In 1953, Rudolph Berg set up a turkey breeder flock and bought a small wooden incubator (800 eggs) and set it up in the family living room. This was very typical of pioneer hatchery men, to start in the house or garage. (Today that same incubator is on display in the reception area at the Hatchery). Rudolph decided to expand and bought a Leahy machine from Missouri. It was brought to him by train with freight of $35.00 and this was set up in a little shed out in the farm yard.

In 1958, the Berg’s built what they called the small hatchery that was set up on the family farm north of Russell. Additional machines were added to increase the capacity to 15,000 eggs. From there the hatchery operation continued to grow with more expansion in 1960. In 1968, Rudolph and his son, Earl, purchased the hatchery east of Russell on Highway 45 known as Kinney Hatchery. The hatchery had a capacity of 30,000 eggs. In 1972-73, most towns had a hatchery. In 1974, Betty Berg bought out Rudolph and it became a husband and wife operation. The hatchery kept expanding and by 1975 they raised their capacity to 200,000 eggs.

Earl Berg in the incubator room – 1960

Earl and Betty like to think of Rudolph as the founder of their hatchery business. Rudolph never pretended to be much of a business man, but he was pretty sharp when it came to making a business deal. Whenever he was asked about errors found in the hatchery reports to Ag Canada, he would say…”I’m not much for figures” and walk away to another room (usually rolling a cigarette). When confronted on the phone he would say…”I can’t hear,” and turn the phone over to someone else, but when it came to making a deal with a feed company, his record will be hard to match.

During the 70’s and 80’s, Earl and Betty had many breeder flocks for the hatchery that included ducks, geese, grey lines, turkeys and broiler breeders along with operating a grain farm. There are many memories of family and friends picking eggs at the barns and having the chickens pick at your hands or being chased across the yard by a goose.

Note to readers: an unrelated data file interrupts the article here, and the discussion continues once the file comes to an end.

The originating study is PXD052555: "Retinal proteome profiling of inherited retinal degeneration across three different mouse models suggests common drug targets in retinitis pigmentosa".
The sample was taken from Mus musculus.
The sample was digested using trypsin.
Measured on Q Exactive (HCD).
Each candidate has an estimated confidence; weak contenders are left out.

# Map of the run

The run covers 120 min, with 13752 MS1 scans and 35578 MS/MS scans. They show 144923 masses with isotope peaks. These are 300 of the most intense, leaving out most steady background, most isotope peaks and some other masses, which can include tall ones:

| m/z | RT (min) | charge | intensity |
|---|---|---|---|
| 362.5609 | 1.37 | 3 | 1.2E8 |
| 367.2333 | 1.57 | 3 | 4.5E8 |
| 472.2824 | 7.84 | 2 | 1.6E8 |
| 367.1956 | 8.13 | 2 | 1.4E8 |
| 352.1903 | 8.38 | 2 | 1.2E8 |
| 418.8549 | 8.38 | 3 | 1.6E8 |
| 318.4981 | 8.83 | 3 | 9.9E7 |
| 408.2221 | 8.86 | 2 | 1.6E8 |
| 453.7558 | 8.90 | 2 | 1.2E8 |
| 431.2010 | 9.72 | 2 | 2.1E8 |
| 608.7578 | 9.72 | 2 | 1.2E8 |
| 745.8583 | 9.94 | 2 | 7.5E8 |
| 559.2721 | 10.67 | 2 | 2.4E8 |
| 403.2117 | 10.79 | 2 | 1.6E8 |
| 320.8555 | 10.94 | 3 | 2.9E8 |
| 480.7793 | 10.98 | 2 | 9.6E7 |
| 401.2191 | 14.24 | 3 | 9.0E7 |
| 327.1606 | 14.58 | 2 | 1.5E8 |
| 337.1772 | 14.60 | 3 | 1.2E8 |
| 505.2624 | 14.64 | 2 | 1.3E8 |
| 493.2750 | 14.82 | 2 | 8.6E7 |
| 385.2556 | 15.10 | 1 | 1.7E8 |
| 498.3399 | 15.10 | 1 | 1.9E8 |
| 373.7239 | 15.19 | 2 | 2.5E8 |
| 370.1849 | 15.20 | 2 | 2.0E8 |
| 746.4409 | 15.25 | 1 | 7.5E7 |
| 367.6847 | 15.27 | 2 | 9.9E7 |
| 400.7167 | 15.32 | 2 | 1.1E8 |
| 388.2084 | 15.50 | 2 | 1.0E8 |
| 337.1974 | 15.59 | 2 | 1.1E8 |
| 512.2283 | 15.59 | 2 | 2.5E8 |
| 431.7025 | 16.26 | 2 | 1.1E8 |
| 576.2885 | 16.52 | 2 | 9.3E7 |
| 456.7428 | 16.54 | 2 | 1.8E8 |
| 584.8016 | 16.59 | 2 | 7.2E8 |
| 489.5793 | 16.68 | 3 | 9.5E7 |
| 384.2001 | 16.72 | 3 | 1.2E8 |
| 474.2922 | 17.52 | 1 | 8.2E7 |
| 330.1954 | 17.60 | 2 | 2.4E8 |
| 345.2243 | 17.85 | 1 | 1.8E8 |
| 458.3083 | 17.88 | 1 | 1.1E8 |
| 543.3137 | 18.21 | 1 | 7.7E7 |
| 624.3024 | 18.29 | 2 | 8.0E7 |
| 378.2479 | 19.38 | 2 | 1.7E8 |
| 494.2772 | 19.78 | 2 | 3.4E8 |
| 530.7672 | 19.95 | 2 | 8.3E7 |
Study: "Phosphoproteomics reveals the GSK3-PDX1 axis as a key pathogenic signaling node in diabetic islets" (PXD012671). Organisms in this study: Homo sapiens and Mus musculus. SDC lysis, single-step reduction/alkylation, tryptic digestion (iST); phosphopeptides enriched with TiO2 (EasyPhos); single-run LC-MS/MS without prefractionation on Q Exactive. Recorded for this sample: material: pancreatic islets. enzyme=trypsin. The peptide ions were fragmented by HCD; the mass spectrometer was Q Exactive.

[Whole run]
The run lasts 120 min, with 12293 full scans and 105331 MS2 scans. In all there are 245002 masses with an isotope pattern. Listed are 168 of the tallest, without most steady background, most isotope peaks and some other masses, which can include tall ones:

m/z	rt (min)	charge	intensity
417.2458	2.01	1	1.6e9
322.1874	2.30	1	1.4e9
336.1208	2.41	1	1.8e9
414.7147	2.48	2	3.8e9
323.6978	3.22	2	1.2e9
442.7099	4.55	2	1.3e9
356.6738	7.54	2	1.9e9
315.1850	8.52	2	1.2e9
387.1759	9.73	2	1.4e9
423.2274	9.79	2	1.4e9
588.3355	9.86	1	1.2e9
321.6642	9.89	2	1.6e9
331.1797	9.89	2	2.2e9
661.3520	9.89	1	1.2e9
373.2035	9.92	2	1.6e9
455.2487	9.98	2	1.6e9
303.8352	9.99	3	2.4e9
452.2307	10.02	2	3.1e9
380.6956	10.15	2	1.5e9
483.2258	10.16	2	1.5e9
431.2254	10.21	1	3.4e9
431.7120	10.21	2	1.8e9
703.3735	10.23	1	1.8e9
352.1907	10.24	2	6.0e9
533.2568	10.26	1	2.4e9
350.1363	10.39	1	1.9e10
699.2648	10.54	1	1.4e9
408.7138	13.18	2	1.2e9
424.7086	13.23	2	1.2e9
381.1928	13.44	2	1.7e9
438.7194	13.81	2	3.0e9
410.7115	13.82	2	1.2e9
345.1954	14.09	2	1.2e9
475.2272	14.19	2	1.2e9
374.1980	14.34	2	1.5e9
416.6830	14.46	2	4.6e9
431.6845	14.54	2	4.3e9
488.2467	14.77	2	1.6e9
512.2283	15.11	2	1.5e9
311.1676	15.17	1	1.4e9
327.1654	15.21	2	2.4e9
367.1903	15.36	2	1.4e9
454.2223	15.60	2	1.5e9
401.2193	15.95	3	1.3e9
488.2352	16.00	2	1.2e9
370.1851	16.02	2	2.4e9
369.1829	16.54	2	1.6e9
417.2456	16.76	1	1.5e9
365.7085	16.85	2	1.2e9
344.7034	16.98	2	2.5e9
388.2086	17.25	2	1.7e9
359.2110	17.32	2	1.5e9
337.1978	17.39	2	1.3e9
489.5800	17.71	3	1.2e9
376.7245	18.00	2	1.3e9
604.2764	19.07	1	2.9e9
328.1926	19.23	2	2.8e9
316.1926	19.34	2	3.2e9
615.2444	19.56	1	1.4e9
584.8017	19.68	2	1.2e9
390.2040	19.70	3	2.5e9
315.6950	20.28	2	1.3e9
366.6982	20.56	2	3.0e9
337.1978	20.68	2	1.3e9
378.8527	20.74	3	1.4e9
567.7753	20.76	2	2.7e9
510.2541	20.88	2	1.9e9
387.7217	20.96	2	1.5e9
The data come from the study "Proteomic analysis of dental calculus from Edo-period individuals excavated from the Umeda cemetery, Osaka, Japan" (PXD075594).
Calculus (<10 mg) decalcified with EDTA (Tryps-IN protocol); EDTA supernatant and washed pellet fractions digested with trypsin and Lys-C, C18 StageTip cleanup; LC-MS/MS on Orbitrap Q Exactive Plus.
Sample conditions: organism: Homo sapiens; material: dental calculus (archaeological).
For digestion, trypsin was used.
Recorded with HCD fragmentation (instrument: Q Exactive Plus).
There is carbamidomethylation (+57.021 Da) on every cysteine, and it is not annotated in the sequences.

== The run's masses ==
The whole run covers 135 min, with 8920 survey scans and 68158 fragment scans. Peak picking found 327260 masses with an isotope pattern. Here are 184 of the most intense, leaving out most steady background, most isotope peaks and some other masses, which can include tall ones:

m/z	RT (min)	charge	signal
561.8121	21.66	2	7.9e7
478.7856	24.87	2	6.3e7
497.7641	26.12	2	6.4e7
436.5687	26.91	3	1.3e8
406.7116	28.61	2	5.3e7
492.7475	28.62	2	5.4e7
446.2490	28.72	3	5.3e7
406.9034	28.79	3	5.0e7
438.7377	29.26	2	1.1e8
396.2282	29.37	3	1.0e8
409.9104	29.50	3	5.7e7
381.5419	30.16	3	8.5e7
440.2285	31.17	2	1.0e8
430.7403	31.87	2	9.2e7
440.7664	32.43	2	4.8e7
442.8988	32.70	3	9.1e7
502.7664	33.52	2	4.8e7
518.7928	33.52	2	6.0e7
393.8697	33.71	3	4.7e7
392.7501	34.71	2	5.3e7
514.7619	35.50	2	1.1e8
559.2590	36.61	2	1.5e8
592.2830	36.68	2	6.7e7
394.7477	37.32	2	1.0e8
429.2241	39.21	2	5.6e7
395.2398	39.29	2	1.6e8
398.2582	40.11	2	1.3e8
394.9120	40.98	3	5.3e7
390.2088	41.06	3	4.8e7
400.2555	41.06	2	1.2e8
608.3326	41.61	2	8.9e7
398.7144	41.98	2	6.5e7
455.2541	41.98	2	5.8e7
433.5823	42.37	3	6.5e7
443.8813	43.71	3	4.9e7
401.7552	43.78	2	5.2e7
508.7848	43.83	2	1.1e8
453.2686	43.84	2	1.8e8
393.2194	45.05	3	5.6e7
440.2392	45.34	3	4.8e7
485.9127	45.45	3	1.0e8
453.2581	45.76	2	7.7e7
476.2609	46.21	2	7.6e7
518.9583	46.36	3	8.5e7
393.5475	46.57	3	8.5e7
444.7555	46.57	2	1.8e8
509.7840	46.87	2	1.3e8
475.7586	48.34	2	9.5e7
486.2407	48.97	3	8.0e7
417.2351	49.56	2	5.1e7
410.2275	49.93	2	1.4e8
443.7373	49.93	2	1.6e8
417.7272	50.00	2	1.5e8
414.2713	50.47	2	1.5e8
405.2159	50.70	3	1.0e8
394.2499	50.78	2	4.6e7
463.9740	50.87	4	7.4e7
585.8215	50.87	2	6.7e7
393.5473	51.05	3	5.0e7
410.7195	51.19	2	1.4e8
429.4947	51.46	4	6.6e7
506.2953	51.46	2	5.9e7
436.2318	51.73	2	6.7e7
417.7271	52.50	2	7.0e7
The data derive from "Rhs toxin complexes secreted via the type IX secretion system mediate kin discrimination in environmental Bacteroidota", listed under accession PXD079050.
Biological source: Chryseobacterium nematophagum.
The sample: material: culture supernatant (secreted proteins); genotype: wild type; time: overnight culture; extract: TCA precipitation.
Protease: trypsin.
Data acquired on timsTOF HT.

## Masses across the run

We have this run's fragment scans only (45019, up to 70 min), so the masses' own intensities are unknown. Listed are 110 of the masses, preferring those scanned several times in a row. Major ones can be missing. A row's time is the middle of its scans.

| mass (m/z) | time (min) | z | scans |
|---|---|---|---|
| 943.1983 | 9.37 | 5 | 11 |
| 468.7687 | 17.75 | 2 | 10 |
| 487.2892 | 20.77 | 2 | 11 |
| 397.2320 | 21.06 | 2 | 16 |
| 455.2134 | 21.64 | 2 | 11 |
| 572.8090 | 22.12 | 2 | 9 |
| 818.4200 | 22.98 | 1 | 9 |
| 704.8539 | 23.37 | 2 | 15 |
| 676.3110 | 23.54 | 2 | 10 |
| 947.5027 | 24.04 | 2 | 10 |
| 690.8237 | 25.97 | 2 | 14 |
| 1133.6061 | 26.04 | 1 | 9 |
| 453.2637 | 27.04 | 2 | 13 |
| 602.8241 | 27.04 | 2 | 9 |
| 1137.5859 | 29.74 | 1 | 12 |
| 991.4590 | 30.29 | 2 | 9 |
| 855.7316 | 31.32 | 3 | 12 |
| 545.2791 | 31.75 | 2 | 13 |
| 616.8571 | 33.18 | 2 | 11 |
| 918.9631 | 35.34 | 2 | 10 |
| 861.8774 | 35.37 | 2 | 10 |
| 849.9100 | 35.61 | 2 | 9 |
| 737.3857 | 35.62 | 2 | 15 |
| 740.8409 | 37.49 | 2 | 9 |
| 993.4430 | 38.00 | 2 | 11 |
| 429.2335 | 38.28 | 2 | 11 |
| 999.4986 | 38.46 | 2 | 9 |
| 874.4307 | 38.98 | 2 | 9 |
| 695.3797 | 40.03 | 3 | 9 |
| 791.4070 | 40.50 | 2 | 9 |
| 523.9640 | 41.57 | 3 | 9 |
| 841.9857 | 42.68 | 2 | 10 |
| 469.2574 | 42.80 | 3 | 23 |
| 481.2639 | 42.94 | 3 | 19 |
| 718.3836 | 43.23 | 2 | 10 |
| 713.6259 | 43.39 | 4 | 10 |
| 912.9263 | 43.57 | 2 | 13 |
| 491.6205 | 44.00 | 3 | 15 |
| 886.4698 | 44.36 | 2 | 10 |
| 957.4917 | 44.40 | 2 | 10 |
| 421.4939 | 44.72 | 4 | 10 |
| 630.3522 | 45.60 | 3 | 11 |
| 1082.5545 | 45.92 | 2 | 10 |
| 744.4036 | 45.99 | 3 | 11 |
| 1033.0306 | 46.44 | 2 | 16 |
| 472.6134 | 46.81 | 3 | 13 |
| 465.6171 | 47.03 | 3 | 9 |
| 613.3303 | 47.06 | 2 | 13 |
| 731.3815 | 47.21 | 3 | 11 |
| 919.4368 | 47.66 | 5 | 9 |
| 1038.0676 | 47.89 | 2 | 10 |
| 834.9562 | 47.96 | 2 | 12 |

Through out the years there were many breeder flocks placed by local farmers to supply eggs to the hatchery. Danny Vinnel, Robert Muir, Scott Davidson, Gordon Trakalo, Dean Berg, John Derkatch, Len Derkatch, Gabe Laroque, Richard Faford, Walter Kurtenbach, Ditar Swanke, and Cameron Hutchinson (still a producer today) were all producers for different breeds needed for the hatchery through out the 70’s-80’s & 90’s for us. If you go upstairs at the hatchery you will see the names of the many staff that worked during the spring to make cardboard boxes for the chicks sold; 25 years of teenagers names marked on the wall.

By 1976, the family owned business had 6 stores in western Manitoba and eastern Saskatchewan to serve their expanding customer base as well as expanding the hatchery to include a separate hatch area. In 1982 the company added the Swan River store and bought Brade’s Hatchery in Roblin. New Robbins incubators were bought in Greeley, Colorado in 1984 to replace all existing Red Wood incubators. In the late 1990’s there were approx 15 agents and stores in Manitoba and Saskatchewan as well as expanding into Ontario.

A 6,500 broiler breeder farm was built in 1994, east of the hatchery, in the RM of Russell, to produce broiler hatching eggs for the hatchery. This is the home of Kevin (grandson of Rudolph) and Connie and their two children, Missy and Vincent.

In 1996 Kevin and Connie purchased the hatchery. As times changed and there were fewer farmers, the outlook of the hatchery had to change, so they expanded the hatchery sales area and closed the stores; using agents instead of owned stores. Now there is well over 35 agents across Manitoba, Saskatchewan, and Ontario selling Berg’s chicks, with many chicks being shipped through mail or flights to all over Canada.

In 2008 the Robbin’s machines were all replaced by new machines in order to better serve the customer’s growing needs with a capacity of over 250,000 eggs.

– Kevin & Connie Berg